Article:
This expense is over and above the mandatory fines and assessments which for a second offender are around $1,500, not to mention the high risk insurance, the ignition interlock device ($70-100 per month) and the cost of alcohol treatment.  All but the well off DUI offender will be in debt for a second offense.  For a third DUI, the mandatory time of a year is the proposed penalty, which also is the maximum penalty.  This means there will be no incentive to plead and more trials (expense) will ensue.

     The proposal for first offenders is a criminal filing within 48 hours and no release of the offending vehicle until an ignition interlock device is installed.  With 38,000 new DUI arrests in Washington each year, this poses a challenge to financially strapped city and county prosecutors.  Even Seattle Municipal court which files much faster than King County normally does not file within 48 hours.  As of 2013, in King County, which files the most DUI's of any jurisdiction in the state, there is about a 60 day lag between routine DUI arrests and the first appearance in court.   Shortening this time up will take a few more deputies at a minimum.  If booking in the jail is required after every DUI arrest, the cost to the counties and the prosecutor's offices may not be within their current budgets. 

     As for the imposition of interlock devices before release of the vehicle, there is a due process problem.  Without time for a court or administrative body to provide a meaningful hearing on whether the arrest and/or seizure of the vehicle is legal, it may not withstand a constitutional challenge.  More significant is the right of an innocent owner of the vehicle, such a spouse or a parent.  Will they be deprived of a ride to work or school for the sins of another?

     Finally, the most radical proposal is the ten year ban on alcohol for third timers.  This prohibition would be enforced by creating a special driver’s license and requiring bars, restaurants and liquor stores to card everybody, regardless of age.  Here is where the restaurant/bar and liquor lobby may object. For they would become drink cops making sure everyone at the table is allowed to drink!  What if the prohibited husband is caught taking a taste of his wife's wine?  Will he be booted from the restaurant?  And will she go down as an accomplice?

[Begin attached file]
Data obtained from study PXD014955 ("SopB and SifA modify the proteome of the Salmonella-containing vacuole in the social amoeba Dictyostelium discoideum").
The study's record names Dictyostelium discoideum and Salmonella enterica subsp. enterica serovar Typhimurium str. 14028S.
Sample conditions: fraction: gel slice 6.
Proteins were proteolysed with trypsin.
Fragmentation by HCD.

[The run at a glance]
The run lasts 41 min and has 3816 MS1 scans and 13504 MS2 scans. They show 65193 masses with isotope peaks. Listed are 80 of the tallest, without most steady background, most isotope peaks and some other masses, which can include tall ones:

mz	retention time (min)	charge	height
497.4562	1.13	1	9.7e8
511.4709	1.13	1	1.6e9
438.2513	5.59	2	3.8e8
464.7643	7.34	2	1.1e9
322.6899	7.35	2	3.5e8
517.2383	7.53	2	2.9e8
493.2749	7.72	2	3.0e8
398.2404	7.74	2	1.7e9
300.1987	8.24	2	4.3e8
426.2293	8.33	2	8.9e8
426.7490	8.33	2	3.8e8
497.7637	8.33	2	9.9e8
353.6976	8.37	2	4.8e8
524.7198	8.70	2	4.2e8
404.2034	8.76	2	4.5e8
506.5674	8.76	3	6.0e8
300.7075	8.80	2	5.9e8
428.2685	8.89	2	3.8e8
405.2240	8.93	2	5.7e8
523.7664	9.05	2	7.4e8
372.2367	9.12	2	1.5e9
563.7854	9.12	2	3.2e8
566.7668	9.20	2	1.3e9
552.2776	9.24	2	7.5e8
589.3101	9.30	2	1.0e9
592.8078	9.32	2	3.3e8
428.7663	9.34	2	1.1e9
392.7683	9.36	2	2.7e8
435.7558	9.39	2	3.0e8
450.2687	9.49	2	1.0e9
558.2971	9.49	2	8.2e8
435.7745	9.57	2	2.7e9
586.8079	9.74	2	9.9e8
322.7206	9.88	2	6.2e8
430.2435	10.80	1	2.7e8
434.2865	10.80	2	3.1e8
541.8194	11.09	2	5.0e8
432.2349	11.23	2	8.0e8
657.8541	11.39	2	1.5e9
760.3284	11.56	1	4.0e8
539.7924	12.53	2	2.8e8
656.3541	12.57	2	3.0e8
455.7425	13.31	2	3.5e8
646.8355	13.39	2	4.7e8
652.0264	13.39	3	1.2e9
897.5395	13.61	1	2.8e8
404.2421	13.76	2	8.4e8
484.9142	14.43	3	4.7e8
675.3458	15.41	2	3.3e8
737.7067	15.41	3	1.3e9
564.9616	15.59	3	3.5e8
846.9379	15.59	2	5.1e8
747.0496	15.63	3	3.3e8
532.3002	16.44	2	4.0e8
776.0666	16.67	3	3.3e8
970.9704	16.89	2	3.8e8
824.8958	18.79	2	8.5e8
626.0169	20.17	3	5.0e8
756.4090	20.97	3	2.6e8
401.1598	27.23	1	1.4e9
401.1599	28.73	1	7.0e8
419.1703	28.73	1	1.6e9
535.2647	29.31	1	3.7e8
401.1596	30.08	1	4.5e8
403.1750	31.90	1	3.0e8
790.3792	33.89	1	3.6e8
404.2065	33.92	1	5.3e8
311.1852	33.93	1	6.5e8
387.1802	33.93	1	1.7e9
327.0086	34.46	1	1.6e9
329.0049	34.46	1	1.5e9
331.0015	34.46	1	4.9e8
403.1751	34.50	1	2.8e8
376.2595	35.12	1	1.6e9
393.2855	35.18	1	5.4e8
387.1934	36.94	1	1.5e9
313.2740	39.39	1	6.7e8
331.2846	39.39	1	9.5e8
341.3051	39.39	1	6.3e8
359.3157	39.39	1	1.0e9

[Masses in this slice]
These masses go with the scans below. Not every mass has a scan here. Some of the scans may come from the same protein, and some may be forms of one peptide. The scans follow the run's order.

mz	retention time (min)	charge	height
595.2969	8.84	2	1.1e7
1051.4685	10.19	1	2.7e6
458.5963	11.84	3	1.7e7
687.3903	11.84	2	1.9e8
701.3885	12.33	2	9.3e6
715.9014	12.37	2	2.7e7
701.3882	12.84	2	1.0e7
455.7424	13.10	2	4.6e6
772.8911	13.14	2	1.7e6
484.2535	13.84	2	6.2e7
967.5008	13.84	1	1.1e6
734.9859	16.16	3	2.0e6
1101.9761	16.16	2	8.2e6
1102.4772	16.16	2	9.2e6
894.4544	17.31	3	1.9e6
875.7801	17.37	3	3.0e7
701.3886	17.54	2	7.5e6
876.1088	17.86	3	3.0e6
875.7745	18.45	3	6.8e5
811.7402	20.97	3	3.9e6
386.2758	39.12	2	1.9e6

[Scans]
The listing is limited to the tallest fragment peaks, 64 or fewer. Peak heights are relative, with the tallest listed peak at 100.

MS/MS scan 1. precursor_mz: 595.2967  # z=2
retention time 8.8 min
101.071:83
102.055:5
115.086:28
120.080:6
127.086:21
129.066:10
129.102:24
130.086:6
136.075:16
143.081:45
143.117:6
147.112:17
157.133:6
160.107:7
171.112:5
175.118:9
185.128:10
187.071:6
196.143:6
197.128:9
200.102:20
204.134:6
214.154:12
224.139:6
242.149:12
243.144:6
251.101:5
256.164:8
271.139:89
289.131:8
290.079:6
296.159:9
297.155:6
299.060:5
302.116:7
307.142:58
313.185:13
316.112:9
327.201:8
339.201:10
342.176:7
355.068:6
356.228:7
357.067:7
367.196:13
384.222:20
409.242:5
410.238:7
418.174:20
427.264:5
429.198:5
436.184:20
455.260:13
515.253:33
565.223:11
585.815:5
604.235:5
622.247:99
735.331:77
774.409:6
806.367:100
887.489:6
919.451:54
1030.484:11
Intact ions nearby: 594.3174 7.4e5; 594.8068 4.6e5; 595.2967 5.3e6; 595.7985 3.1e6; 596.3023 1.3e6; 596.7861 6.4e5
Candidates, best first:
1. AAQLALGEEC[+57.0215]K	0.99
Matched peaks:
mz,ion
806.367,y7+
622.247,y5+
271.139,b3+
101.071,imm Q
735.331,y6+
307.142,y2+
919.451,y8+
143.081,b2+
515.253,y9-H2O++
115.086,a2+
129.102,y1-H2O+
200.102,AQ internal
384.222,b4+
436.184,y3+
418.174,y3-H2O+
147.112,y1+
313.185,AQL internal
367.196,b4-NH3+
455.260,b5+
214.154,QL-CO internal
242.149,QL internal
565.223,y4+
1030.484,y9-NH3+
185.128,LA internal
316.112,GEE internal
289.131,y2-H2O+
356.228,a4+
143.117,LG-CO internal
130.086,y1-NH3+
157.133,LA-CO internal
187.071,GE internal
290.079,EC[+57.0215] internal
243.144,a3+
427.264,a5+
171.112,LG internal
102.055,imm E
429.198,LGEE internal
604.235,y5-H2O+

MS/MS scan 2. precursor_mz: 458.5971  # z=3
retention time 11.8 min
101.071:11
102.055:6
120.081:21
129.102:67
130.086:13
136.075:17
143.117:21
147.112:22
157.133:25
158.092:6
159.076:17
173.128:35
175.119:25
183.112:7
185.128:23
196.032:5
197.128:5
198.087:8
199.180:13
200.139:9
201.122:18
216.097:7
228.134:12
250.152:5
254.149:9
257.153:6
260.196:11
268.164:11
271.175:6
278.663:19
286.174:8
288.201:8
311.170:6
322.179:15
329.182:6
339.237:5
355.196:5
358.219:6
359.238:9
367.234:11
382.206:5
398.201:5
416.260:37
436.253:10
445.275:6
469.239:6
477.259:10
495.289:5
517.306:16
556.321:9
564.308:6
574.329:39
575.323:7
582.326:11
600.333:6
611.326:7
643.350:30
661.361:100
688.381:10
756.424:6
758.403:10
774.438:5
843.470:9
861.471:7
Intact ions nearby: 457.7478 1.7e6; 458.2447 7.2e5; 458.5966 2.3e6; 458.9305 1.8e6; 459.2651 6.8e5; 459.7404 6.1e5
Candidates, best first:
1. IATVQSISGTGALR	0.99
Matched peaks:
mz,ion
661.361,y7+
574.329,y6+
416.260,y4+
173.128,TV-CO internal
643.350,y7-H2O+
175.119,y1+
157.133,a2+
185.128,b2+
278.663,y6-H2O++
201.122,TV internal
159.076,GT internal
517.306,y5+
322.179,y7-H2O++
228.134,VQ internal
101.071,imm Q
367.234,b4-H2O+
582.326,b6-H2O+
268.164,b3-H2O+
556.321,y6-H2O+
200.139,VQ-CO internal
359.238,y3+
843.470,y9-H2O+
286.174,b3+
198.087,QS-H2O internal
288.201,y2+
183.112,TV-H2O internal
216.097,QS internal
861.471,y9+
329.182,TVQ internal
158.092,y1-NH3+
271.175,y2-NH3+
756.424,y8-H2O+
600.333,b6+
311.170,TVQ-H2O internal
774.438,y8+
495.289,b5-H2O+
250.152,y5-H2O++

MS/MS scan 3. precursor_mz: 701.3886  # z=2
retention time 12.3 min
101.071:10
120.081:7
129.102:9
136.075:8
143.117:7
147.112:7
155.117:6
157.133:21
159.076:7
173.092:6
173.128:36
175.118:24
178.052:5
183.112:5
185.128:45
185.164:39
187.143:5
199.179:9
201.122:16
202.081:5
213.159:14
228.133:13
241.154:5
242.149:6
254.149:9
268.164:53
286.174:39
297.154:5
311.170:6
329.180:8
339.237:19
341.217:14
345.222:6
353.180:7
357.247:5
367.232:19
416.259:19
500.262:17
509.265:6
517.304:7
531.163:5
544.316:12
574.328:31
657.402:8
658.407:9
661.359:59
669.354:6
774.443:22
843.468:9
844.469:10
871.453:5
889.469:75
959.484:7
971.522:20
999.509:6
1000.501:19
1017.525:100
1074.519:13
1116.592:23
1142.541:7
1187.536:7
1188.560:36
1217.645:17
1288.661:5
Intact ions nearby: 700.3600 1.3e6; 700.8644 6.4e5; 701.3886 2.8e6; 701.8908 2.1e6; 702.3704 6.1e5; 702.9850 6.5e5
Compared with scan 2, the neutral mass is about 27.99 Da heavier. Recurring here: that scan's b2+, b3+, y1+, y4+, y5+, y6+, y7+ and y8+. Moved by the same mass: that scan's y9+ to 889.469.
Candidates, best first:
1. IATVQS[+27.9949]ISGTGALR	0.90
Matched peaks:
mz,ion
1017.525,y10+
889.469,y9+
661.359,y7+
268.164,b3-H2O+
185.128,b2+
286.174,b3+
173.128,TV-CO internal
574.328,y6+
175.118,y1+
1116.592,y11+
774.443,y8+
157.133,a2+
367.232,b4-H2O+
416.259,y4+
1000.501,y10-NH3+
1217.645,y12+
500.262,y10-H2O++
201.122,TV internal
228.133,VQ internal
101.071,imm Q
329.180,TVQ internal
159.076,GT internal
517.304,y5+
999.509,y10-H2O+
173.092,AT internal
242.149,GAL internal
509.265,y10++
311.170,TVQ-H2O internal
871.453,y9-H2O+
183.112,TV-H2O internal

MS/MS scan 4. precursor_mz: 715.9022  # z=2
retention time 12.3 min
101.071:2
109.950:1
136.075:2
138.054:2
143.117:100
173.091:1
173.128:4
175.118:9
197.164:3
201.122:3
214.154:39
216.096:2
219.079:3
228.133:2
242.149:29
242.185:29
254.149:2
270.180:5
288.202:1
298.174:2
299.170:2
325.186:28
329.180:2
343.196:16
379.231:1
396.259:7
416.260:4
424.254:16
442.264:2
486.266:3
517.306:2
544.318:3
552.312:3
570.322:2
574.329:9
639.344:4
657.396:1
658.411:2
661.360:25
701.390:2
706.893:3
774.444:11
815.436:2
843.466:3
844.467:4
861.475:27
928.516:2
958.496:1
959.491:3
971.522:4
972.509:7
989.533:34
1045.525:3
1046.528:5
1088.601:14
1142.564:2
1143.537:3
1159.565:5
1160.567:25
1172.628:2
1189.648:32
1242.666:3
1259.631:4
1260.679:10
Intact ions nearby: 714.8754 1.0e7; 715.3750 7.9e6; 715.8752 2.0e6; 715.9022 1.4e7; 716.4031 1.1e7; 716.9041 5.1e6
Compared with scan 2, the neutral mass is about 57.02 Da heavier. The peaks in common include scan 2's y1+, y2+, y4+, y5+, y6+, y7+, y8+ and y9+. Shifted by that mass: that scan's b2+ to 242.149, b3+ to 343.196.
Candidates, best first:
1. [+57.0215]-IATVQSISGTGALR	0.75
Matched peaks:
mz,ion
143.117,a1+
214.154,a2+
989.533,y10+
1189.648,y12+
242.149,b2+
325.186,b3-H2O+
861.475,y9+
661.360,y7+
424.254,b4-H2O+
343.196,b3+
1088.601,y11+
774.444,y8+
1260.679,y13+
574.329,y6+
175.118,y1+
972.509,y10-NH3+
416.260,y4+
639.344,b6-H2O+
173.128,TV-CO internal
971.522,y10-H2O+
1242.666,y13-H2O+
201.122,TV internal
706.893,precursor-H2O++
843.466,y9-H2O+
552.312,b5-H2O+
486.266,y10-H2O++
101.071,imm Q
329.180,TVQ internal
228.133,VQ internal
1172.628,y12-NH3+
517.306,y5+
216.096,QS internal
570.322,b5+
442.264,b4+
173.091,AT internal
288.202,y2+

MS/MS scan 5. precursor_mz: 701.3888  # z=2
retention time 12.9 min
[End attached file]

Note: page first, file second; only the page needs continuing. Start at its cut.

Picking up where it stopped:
Will any of this work?  Will this decrease alcohol related accidents--the ultimate purpose of all this lawmaking?  Isn't our drive and drink culture at the root of this?  For starters we know that these new laws will cost the taxpayers more money.  One proposal is to re-up the beer tax.  Maybe Tim Eyman will propose an initiative to block that--wrecking more havoc on government programs and budgets. 

     As long as suburban restaurants (their prime profit maker) and country taverns serve alcohol, people will drink and drive.  In big cities, there are more taxis and public transit to turn to, but people still like the freedom of driving.  So I am skeptical that the proposed draconian penalties will quickly reduce alcohol related accident rate, as long as some drinking and driving are legal--which is the case.  How about a designated driver custom?  Every person or group at a bar, restaurant or tavern must have a designated driver, whether a taxi, bus or person in their party before alcohol can be served?  What would the  restaurant/bar and liquor lobby think of that?

Wednesday, February 20, 2013

Corruption is a Cancer

     I happened to be in Egypt touring about 2 months before the revolution in January 2011.  People often ask me if I noticed any sign of it coming.  Frankly few Egyptians would openly discuss their politics with an American tourist, other than some nicety about our current Prez.  However, one older taxicab driver did mention something that I now realize was a peek into an open sore there.  It happened when he told us to meet him in a certain location after we toured a mosque.  When he hastily pulled up, he told us to hurry up and get in his cab before the police came.  I asked him if that was due to traffic.  No, he replied, he did not like paying bribes to the police so normally they would not let him pick up or drop off passengers in that location.  He was angry about that and went on about how corrupt the police were and how it made life for him much tougher.  I didn't connect that complaint to the revolution until later when I learned of the Tunisian vendor who burned himself to death because he was harassed by the police for their bribes.  Corruption is what ignited the Arab Spring.